SEATTLE (BLOOMBERG) - Marriott International is facing the prospect that four months of work towards completing a purchase of Starwood Hotels & Resorts Worldwide is about to come undone.
Starwood has received a takeover offer of US$82.75 a share, or US$14 billion (S$19.1 billion), from a group led by China's Anbang Insurance Group Co. That is higher than Marriott's last bid, raising the stakes for the lodging company to counter a second time to save a merger that would create the world's biggest hotel operator. Marriott has planned on the acquisition since November, when Starwood first agreed to be bought by its larger rival in a cash-and-stock deal.
"The time and energy they've invested is not something they're going to happily walk away from," said Mr Tom Baker, corporate managing director at commercial real estate services firm Savills Studley. "It's just a question of can they justify paying more than they've already bid, and at what point does it stop?"
Marriott's options include letting Anbang buy the company it covets; paying a price so high that the merger may become too financially risky; or finding ways to make a more-expensive acquisition pencil out, possibly through property sales. The 89-year-old company, founded by the father of its executive chairman, has been acquiring hotel companies to expand globally, though none of its targets have been as big as Starwood.
"I don't think there is a better way to make this work, unless Marriott arranged the concurrent sale of the real estate for a very high price," Mr David Loeb, an analyst at Robert W. Baird & Co, said in an e-mail. "That is possible but not easy." Starwood owns real estate valued at about US$4 billion, including the St Regis in New York.
Shares of Starwood rose 2 per cent to U$83.75 at the close of trading on Monday (March 28). Starwood's share price includes about US$5.95 a share for the pending spin-off of its timeshare business. Marriott climbed 3.9 per cent to US$71.34.
Starwood said it is in negotiations with the Anbang group after receiving a non-binding offer of US$82.75 a share in cash. Marriott's second stock-and-cash proposal is valued at about US$78 a share, or about US$13.2 billion, based on Monday's closing price.
In Anbang, Marriott chief executive officer Arne Sorenson confronts a 12-year-old Chinese company that has moved aggressively to expand outside its home country, part of a tidal wave of Chinese appetite for foreign assets.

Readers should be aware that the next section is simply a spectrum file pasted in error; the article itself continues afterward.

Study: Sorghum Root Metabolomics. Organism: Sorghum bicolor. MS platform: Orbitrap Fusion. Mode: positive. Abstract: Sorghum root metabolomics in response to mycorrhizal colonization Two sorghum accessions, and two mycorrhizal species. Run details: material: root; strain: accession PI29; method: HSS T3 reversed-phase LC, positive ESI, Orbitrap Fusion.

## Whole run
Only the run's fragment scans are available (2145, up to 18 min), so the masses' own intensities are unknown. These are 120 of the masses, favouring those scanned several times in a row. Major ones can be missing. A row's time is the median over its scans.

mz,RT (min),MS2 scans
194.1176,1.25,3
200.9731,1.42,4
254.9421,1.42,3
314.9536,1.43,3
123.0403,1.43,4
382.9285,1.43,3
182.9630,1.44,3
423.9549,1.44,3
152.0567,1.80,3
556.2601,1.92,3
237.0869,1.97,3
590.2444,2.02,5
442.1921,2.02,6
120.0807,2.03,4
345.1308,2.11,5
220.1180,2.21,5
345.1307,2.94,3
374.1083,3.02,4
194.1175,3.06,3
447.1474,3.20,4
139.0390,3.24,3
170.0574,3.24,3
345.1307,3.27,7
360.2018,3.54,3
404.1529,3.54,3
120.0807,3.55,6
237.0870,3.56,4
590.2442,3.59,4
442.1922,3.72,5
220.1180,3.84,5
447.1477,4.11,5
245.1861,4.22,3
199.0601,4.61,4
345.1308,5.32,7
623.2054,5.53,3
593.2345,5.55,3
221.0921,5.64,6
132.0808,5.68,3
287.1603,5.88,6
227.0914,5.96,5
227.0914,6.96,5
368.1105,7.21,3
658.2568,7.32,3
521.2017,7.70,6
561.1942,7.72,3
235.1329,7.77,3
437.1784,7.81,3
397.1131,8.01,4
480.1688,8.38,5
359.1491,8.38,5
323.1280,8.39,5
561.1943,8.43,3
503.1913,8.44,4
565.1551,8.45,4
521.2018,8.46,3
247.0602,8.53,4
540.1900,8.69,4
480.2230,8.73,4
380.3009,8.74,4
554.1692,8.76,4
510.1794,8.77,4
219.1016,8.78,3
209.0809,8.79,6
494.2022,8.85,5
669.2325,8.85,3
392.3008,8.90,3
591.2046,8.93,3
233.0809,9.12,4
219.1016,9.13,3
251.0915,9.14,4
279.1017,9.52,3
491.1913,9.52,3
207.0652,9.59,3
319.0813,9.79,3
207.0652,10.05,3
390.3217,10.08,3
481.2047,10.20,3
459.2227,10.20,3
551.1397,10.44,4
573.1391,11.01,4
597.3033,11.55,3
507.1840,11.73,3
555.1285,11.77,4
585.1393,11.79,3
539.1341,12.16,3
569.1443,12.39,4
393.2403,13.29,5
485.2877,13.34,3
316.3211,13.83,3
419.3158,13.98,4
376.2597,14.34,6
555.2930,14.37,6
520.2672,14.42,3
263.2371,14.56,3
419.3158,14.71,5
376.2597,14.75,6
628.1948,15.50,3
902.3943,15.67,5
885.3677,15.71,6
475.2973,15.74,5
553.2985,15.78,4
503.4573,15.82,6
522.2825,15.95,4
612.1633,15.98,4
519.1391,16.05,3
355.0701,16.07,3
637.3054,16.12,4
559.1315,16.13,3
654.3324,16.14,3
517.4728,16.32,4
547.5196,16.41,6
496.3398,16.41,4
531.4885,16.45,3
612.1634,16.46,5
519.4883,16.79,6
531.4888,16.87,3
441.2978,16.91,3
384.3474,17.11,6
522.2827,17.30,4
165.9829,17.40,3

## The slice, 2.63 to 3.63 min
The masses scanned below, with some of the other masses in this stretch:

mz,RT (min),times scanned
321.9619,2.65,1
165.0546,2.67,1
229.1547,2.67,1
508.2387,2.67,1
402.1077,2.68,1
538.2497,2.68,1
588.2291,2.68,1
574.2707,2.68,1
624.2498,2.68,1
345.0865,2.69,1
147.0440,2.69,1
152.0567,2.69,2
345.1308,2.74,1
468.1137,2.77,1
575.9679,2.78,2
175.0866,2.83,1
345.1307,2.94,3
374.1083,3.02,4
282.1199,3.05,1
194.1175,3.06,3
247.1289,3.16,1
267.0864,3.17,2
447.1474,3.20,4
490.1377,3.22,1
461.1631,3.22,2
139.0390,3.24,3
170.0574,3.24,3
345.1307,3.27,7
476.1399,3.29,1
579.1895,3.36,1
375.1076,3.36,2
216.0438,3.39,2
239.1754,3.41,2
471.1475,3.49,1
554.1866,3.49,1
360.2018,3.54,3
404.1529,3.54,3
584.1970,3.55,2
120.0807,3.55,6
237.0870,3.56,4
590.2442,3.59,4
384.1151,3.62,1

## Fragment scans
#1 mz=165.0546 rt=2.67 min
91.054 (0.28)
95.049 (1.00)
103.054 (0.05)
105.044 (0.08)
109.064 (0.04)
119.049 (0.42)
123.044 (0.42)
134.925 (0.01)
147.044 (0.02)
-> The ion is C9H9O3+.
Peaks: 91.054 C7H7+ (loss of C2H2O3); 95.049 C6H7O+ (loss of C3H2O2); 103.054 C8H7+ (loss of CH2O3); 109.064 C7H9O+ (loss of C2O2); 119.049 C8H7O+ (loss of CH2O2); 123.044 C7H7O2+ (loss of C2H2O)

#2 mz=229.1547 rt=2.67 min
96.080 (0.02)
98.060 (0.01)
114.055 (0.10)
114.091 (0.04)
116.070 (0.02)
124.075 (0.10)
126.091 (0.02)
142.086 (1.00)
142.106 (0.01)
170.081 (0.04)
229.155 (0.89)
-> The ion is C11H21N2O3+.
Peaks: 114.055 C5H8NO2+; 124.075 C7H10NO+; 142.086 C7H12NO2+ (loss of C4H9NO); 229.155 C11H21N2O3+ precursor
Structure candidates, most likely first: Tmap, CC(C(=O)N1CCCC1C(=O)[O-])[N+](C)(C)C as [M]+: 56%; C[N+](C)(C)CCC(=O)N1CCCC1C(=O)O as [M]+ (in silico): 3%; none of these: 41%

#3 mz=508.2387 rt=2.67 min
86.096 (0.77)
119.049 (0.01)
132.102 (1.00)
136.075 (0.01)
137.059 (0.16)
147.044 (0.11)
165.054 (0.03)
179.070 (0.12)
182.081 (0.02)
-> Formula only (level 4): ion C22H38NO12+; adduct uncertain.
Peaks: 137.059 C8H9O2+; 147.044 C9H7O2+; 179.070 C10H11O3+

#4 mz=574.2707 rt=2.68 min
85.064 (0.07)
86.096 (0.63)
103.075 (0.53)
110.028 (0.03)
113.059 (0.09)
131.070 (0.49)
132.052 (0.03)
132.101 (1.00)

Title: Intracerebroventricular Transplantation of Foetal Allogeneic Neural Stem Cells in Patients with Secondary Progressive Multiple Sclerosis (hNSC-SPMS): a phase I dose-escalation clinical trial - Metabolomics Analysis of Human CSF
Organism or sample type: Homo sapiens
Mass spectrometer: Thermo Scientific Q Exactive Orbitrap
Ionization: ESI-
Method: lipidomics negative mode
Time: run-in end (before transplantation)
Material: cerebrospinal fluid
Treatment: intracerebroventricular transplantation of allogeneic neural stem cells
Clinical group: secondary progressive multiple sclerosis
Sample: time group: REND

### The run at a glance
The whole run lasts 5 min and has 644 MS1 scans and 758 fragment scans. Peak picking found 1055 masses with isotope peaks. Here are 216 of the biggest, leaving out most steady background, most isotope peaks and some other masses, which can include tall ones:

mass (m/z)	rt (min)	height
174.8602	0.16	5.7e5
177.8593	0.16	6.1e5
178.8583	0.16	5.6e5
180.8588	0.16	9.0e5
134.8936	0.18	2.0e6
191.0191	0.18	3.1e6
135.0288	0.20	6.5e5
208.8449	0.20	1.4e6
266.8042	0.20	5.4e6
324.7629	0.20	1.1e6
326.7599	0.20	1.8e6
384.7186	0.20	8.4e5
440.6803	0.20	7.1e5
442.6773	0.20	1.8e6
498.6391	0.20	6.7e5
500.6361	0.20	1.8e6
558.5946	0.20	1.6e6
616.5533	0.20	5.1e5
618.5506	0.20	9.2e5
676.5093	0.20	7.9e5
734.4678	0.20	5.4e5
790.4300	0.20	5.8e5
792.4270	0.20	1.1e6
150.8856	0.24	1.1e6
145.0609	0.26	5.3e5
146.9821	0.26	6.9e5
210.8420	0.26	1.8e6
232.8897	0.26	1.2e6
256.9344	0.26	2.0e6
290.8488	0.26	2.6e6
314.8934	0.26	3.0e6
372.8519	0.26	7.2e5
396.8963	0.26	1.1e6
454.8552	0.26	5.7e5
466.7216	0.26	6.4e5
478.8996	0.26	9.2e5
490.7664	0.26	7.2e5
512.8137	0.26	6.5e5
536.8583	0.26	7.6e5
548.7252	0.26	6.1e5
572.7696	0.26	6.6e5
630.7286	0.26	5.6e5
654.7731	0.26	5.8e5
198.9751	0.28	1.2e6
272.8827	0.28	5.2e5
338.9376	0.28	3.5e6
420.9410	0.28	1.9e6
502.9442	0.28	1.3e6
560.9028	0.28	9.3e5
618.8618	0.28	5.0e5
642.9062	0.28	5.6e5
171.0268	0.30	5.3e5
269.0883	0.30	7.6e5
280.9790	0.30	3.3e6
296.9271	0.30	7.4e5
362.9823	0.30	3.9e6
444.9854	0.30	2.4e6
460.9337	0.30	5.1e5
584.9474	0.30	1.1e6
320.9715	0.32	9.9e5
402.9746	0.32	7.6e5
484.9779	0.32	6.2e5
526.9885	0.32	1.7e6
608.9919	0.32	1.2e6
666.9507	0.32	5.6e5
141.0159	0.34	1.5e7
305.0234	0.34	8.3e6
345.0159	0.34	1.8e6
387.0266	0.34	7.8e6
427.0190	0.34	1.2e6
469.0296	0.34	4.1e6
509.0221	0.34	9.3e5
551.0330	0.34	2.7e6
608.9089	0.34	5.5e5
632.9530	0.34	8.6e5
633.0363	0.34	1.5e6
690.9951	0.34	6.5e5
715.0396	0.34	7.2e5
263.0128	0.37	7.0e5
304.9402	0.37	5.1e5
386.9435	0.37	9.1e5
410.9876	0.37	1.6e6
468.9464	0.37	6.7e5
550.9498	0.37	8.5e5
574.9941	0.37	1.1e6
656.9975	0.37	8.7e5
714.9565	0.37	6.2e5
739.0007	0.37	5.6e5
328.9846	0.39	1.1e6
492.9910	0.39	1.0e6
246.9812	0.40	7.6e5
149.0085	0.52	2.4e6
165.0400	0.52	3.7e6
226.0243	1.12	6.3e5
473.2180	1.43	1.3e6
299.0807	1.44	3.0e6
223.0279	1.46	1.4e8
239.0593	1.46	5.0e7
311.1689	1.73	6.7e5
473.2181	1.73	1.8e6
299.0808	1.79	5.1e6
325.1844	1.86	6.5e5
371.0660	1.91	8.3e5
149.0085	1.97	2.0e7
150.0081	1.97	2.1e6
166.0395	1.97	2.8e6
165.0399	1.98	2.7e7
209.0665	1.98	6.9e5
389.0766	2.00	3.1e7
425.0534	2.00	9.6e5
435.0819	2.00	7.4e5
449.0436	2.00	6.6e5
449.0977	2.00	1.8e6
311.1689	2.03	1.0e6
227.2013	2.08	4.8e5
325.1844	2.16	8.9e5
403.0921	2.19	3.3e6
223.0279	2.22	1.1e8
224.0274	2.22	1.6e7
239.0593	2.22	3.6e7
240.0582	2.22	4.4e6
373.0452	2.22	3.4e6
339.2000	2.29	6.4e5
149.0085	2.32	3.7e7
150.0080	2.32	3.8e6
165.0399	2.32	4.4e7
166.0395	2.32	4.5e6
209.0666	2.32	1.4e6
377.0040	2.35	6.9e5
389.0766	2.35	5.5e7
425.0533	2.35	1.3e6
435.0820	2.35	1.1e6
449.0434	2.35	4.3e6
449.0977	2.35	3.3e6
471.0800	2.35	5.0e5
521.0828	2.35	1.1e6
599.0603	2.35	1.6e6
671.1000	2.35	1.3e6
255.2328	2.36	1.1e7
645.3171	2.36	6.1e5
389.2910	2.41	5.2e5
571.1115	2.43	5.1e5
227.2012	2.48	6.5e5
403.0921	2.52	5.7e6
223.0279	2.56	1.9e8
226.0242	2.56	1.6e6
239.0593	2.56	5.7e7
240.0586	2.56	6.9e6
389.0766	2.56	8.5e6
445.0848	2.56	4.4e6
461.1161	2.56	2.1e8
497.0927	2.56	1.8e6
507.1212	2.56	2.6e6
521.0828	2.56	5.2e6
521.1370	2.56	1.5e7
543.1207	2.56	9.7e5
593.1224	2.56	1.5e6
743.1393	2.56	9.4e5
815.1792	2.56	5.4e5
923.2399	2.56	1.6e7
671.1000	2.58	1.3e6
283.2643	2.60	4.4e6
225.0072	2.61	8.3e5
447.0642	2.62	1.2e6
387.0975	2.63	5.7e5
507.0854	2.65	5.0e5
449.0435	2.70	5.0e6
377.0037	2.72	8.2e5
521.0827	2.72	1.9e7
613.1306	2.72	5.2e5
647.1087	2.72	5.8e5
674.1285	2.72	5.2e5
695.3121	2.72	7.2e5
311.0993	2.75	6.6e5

An Anbang-led purchase of Starwood would mark the largest takeover of a US company by a Chinese investor, surpassing the 2013 sale of Smithfield Foods for about US$7 billion.
Marriott reaffirmed its commitment to buying Starwood, which it wants for its loyal pool of guests and brands including Sheraton, Westin and W, saying on Monday that the "previously announced amended merger agreement is the best course for both companies".
The combination of Marriott and Starwood would create a hotel behemoth with about 5,700 properties and 1.1 million rooms.
Mr Sorenson said on March 21, the day that Starwood said it accepted a sweetened offer from Marriott, that its original merger agreement was "amazing" and perhaps "too good" in hindsight because it drew a rival suitor.
Mr Sorenson is aiming to make Marriott bigger, to gain economies of scale and greater bargaining power with online travel agents, and attract younger travellers to compete with upstarts like Airbnb. He joined Marriott 20 years ago after working in mergers and acquisitions at Latham & Watkins in Washington. He got to know chairman Bill Marriott - still addressed as Mr Marriott in public - when he defended the company in a lawsuit.
Mr Sorenson, who has been CEO since 2012, is only the third CEO in Marriott's history and the first non-Marriott family member to lead the company.
Marriott has room to raise its offer for Starwood yet again, Mr Christopher Agnew, an analyst at MKM Partners, said in a research report on Monday.
"We believe Marriott could bump its cash offer by a couple of dollars to regain its position as having a superior" bid, he said.
But some analysts, including Lukas Hartwich of Green Street Advisors, see Marriott as having limited scope to increase its offer without turning a potential win into a Pyrrhic victory.
"Based on the synergies Marriott has outlined, it doesn't seem likely they could match the Anbang consortium's price without giving away most/all of the value they expect to create by combining the two companies," Mr Hartwich said in an e-mail.
If Anbang's new offer becomes binding, the likely end result will be "Marriott walking away from this process and simply collecting its US$450 million breakup fee", said Mr Joseph Greff, an analyst with JPMorgan Chase & Co.
If Marriott does raise its bid again, "investors will be faced with a choice of sacrificing additional upside for certainty of closing and the opportunity to participate in upside of the combined entity", wrote Mr Agnew of MKM Partners. "Anbang's offer needs to be at least US$4 to US$5 over Marriott's to be deemed superior, given the timing and participation advantages Marriott has."
"There's no question we're on a wild ride," Starwood CEO Tom Mangas said in a message to workers, disclosed in a Securities and Exchange Commission filing on Monday. "We're all going to have to be resilient and await the outcome together."